Since 2007, SEKEM has been committed, together with Soil & More, to sustainable projects offsetting greenhouse gases by recycling the agricultural waste and composting operations in Alexandria and on SEKEMs Al-Adleya Farm. Besides, CFC has proceeded in planting 60’000 trees since 2009 on SEKEMs Farm in the western desert oasis El-Bahariya, reaching the certified Gold Standard Carbon Credit status. “It is an indirect investment for the benefit of the whole planet, held through neutralizing the emitted carbon dioxide by either soil management and using calculated tons of compost or planting a certain number of trees’’, the SEKEM-manager explains.

Within this framework, a long-aged collaboration had been developed between the Egyptian Bio-Dynamic Association (EBDA) and CFC. Besides supporting the studies conducted by CFC with reports, EBDA held sessions presenting technical advices in regards to planting trees or using compost.

Compost in SEKEM
Compost production in SEKEM.

Projects on national and international level

In anticipation of this, CFC has been always involved in various partnerships on national and international level. For instance, on the SEKEM Farm in the oasis El-Bahariya, 35’000 trees shall be planted as a result of recent partnerships with the German company KNIPEX and the Swiss enterprise Amici. “In addition to the 30’000 trees, which have been already planted there by SEKEM since 2009, we are getting closer to the Gold Standard certified Carbon Credit”, Thoraya Saeda comments. “This certification is a strong evidence for SEKEMs mission and the commitment to sustainable communities.”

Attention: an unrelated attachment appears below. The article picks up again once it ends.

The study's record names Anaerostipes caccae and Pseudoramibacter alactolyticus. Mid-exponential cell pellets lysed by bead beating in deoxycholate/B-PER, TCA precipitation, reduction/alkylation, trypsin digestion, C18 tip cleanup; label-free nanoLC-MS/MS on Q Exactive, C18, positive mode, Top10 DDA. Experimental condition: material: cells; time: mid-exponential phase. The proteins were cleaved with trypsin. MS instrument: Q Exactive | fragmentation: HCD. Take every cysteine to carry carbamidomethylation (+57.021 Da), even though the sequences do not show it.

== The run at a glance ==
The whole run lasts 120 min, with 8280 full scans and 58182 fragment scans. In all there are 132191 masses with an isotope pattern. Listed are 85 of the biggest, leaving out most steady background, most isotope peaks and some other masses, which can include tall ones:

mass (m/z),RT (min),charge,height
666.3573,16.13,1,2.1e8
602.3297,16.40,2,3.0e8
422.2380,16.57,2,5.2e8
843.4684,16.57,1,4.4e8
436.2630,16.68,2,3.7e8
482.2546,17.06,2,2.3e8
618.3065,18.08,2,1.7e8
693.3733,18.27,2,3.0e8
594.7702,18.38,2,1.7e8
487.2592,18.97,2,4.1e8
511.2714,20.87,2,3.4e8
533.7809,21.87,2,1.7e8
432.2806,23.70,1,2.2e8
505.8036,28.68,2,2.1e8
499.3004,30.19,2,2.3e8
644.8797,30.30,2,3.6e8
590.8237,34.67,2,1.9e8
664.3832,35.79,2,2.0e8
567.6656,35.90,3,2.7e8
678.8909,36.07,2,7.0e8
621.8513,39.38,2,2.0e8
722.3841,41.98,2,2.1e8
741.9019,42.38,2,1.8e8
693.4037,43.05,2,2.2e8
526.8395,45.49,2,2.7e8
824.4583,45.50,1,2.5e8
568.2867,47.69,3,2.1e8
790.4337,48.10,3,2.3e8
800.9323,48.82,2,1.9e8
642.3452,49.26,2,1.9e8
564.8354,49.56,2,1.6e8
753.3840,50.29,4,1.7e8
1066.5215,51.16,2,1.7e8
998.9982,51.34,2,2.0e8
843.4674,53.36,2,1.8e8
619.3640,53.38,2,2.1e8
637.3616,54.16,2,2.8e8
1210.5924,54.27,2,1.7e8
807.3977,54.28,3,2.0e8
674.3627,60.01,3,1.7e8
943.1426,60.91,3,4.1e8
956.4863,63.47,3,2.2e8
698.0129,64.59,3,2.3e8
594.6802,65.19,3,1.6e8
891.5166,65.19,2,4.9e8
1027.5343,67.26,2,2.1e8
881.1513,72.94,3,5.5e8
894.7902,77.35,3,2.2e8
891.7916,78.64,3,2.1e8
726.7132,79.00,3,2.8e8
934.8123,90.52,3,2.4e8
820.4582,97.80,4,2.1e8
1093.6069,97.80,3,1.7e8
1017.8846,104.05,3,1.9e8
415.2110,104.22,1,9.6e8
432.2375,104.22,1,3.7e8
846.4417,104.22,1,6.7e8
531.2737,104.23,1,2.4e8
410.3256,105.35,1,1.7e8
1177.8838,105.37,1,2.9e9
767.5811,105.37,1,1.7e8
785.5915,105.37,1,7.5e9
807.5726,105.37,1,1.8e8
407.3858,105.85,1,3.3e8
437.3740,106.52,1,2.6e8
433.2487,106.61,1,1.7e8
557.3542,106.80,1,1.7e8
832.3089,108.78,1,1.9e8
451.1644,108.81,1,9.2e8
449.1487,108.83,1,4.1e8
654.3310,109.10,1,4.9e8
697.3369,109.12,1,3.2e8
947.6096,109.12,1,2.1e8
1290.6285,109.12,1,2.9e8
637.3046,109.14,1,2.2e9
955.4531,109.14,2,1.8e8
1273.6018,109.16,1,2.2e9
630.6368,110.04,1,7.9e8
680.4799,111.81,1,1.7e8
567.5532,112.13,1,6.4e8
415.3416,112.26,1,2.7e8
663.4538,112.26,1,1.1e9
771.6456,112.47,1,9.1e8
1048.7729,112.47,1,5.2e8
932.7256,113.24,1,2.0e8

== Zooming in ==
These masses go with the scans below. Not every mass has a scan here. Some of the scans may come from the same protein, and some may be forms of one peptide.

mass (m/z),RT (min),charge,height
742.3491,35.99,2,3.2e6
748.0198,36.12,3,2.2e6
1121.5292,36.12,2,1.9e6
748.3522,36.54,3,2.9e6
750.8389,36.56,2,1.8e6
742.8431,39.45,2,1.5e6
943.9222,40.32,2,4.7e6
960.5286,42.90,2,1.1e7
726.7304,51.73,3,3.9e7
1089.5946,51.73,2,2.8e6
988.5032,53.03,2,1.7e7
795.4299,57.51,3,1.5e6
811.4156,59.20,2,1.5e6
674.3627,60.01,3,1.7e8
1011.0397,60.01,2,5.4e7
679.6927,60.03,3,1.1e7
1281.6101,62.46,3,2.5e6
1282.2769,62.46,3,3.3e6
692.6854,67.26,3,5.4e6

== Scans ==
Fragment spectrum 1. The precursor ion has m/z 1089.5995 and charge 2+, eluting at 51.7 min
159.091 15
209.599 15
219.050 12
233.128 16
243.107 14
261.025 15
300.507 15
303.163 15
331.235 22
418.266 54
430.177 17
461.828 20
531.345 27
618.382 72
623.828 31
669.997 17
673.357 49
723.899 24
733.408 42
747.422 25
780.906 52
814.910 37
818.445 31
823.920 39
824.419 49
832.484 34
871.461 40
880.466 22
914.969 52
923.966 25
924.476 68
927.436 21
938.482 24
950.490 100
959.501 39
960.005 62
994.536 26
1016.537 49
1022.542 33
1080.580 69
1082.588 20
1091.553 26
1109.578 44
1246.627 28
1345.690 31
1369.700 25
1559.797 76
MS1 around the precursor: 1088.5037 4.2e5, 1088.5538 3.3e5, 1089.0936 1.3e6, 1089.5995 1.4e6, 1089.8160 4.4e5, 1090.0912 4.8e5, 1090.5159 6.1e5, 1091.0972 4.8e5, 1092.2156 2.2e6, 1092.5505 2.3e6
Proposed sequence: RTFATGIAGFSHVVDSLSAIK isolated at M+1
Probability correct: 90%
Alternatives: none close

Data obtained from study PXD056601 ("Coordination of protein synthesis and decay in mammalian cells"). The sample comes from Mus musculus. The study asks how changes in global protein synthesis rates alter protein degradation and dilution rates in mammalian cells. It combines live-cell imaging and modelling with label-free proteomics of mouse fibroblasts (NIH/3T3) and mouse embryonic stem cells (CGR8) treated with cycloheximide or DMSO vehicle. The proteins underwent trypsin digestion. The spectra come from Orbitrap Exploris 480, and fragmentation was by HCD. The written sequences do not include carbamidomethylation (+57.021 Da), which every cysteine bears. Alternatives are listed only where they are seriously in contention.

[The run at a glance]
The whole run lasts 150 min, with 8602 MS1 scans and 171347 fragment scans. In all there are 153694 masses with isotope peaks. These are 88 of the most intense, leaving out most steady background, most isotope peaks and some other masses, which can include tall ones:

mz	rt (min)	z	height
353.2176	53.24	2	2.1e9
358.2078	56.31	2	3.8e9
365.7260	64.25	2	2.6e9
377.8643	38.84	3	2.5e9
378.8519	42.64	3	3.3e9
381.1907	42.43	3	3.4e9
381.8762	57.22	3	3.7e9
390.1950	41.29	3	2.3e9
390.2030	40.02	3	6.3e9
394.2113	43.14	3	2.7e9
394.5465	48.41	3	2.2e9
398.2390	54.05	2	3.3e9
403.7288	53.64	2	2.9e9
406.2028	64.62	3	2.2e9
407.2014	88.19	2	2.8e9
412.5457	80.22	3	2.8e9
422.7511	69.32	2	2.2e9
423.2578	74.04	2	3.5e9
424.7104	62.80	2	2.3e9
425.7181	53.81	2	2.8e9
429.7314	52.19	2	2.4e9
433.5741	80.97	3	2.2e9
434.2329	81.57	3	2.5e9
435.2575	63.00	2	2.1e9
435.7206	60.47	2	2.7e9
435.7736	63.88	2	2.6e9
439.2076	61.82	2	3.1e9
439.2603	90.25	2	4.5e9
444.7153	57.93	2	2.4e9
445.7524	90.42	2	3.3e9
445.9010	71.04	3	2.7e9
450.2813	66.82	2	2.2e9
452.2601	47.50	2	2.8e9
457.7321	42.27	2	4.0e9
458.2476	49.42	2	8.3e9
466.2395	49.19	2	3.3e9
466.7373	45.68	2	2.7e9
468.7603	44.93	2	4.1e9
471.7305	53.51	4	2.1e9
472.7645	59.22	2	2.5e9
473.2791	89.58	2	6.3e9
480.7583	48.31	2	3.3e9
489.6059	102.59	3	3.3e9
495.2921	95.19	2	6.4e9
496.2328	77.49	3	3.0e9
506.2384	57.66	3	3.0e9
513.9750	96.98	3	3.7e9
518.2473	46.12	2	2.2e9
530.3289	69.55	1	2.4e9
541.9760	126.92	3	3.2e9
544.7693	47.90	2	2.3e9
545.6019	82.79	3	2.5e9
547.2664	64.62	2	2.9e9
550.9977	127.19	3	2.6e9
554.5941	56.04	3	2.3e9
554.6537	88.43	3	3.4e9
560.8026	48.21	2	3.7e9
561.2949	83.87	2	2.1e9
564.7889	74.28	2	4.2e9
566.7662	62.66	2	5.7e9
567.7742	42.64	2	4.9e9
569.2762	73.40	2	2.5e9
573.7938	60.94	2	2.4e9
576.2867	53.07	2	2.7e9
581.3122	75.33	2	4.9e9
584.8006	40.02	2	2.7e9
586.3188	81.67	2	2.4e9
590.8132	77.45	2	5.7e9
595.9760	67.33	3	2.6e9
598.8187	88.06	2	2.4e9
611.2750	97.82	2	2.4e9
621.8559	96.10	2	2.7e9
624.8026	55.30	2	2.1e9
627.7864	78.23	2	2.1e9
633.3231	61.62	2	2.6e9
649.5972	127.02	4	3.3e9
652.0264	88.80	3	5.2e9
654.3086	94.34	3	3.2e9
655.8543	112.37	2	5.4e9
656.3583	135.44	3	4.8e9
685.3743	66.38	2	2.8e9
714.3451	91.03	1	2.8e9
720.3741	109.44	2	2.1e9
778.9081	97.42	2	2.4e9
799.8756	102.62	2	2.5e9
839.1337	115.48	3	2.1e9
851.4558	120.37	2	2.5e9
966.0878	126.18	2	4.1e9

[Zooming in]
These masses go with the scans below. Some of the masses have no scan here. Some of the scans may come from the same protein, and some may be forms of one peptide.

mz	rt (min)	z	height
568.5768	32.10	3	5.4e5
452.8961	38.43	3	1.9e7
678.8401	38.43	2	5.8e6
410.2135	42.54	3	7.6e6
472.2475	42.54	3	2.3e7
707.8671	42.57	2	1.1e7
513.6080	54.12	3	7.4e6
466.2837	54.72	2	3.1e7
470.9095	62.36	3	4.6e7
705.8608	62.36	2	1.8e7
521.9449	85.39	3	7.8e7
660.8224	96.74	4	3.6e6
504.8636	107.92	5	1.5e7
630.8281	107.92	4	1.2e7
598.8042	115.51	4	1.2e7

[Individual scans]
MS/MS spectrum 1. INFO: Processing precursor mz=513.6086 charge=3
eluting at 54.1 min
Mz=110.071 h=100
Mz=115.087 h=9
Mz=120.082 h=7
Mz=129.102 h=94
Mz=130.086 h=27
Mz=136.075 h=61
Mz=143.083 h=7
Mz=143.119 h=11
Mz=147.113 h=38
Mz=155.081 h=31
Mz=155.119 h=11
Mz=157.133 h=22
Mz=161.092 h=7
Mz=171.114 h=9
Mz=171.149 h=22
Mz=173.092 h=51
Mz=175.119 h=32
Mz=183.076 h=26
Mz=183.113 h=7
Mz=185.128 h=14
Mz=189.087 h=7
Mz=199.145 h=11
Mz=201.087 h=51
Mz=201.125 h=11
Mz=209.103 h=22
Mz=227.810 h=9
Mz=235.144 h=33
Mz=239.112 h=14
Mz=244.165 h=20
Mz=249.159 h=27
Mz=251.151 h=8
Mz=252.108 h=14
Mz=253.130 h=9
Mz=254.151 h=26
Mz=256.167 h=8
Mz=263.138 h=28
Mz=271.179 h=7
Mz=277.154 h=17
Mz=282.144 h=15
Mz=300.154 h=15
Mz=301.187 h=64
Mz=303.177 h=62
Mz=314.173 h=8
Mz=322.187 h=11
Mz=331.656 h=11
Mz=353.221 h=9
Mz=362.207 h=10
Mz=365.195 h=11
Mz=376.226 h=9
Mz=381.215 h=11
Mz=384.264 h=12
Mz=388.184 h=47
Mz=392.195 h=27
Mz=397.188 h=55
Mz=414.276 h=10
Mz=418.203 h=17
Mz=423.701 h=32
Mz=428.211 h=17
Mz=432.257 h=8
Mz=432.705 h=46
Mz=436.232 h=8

Also on national level, organizations signed an agreement with the CFC. All the direct and indirect emission sources of the companies are calculated then by the CFC within a Carbon Footprint Assessment. For example, the quantity of paper consumption, the number of cars used by the employees, business flights and many other energy emission sources. “According to the assessment, we offered one costumer, for example a recommendation to re-manage the lighting system as we found the highest emission in this section”, says Thoraya, who explains this step as the first level of a carbon footprint reduction strategy.

“Transferring the idea is our biggest challenge!’’

Besides, CFC has recently proposed to contribute to the Egyptian governmental project “1.5 Million Feddan”, which aims to reclaim 630’000 hectares (1.5 million feddan) desert land until 2017. “Although the aim of “1.5 Million Feddan” is to increase the food production, it is also a good chance to apply the procedures of carbon off-setting”, says the SEKEM-employee, underlining the fact that planting trees is not only one of the carbon sequestration methods, but also useful in protecting fertile land from winds. And this is then helping in combating desertification.

Trees in the desert, planted by SEKEM.
Trees support the microclimate of farms.

“Our biggest challenge is transferring the idea of saving the world from the upcoming climate change effects to as much people as possible. However, our main motive will always emerge from SEKEMs vision, which means that we are not only committed to environmental protection but in the same time to creating a sustainable society.” With these words, Thoraya Saeda also emphasizes on the principles of the Carbon Footprint Center that works under SEKEMs umbrella for holistic climate protection.

Noha Hussein

Study on the true costs of Organic and conventional agriculture
SEKEMs department for Sustainable Development
Egyptian Trees for “Active Climate Protection” in Europe
SEKEM Friends planting trees in the desert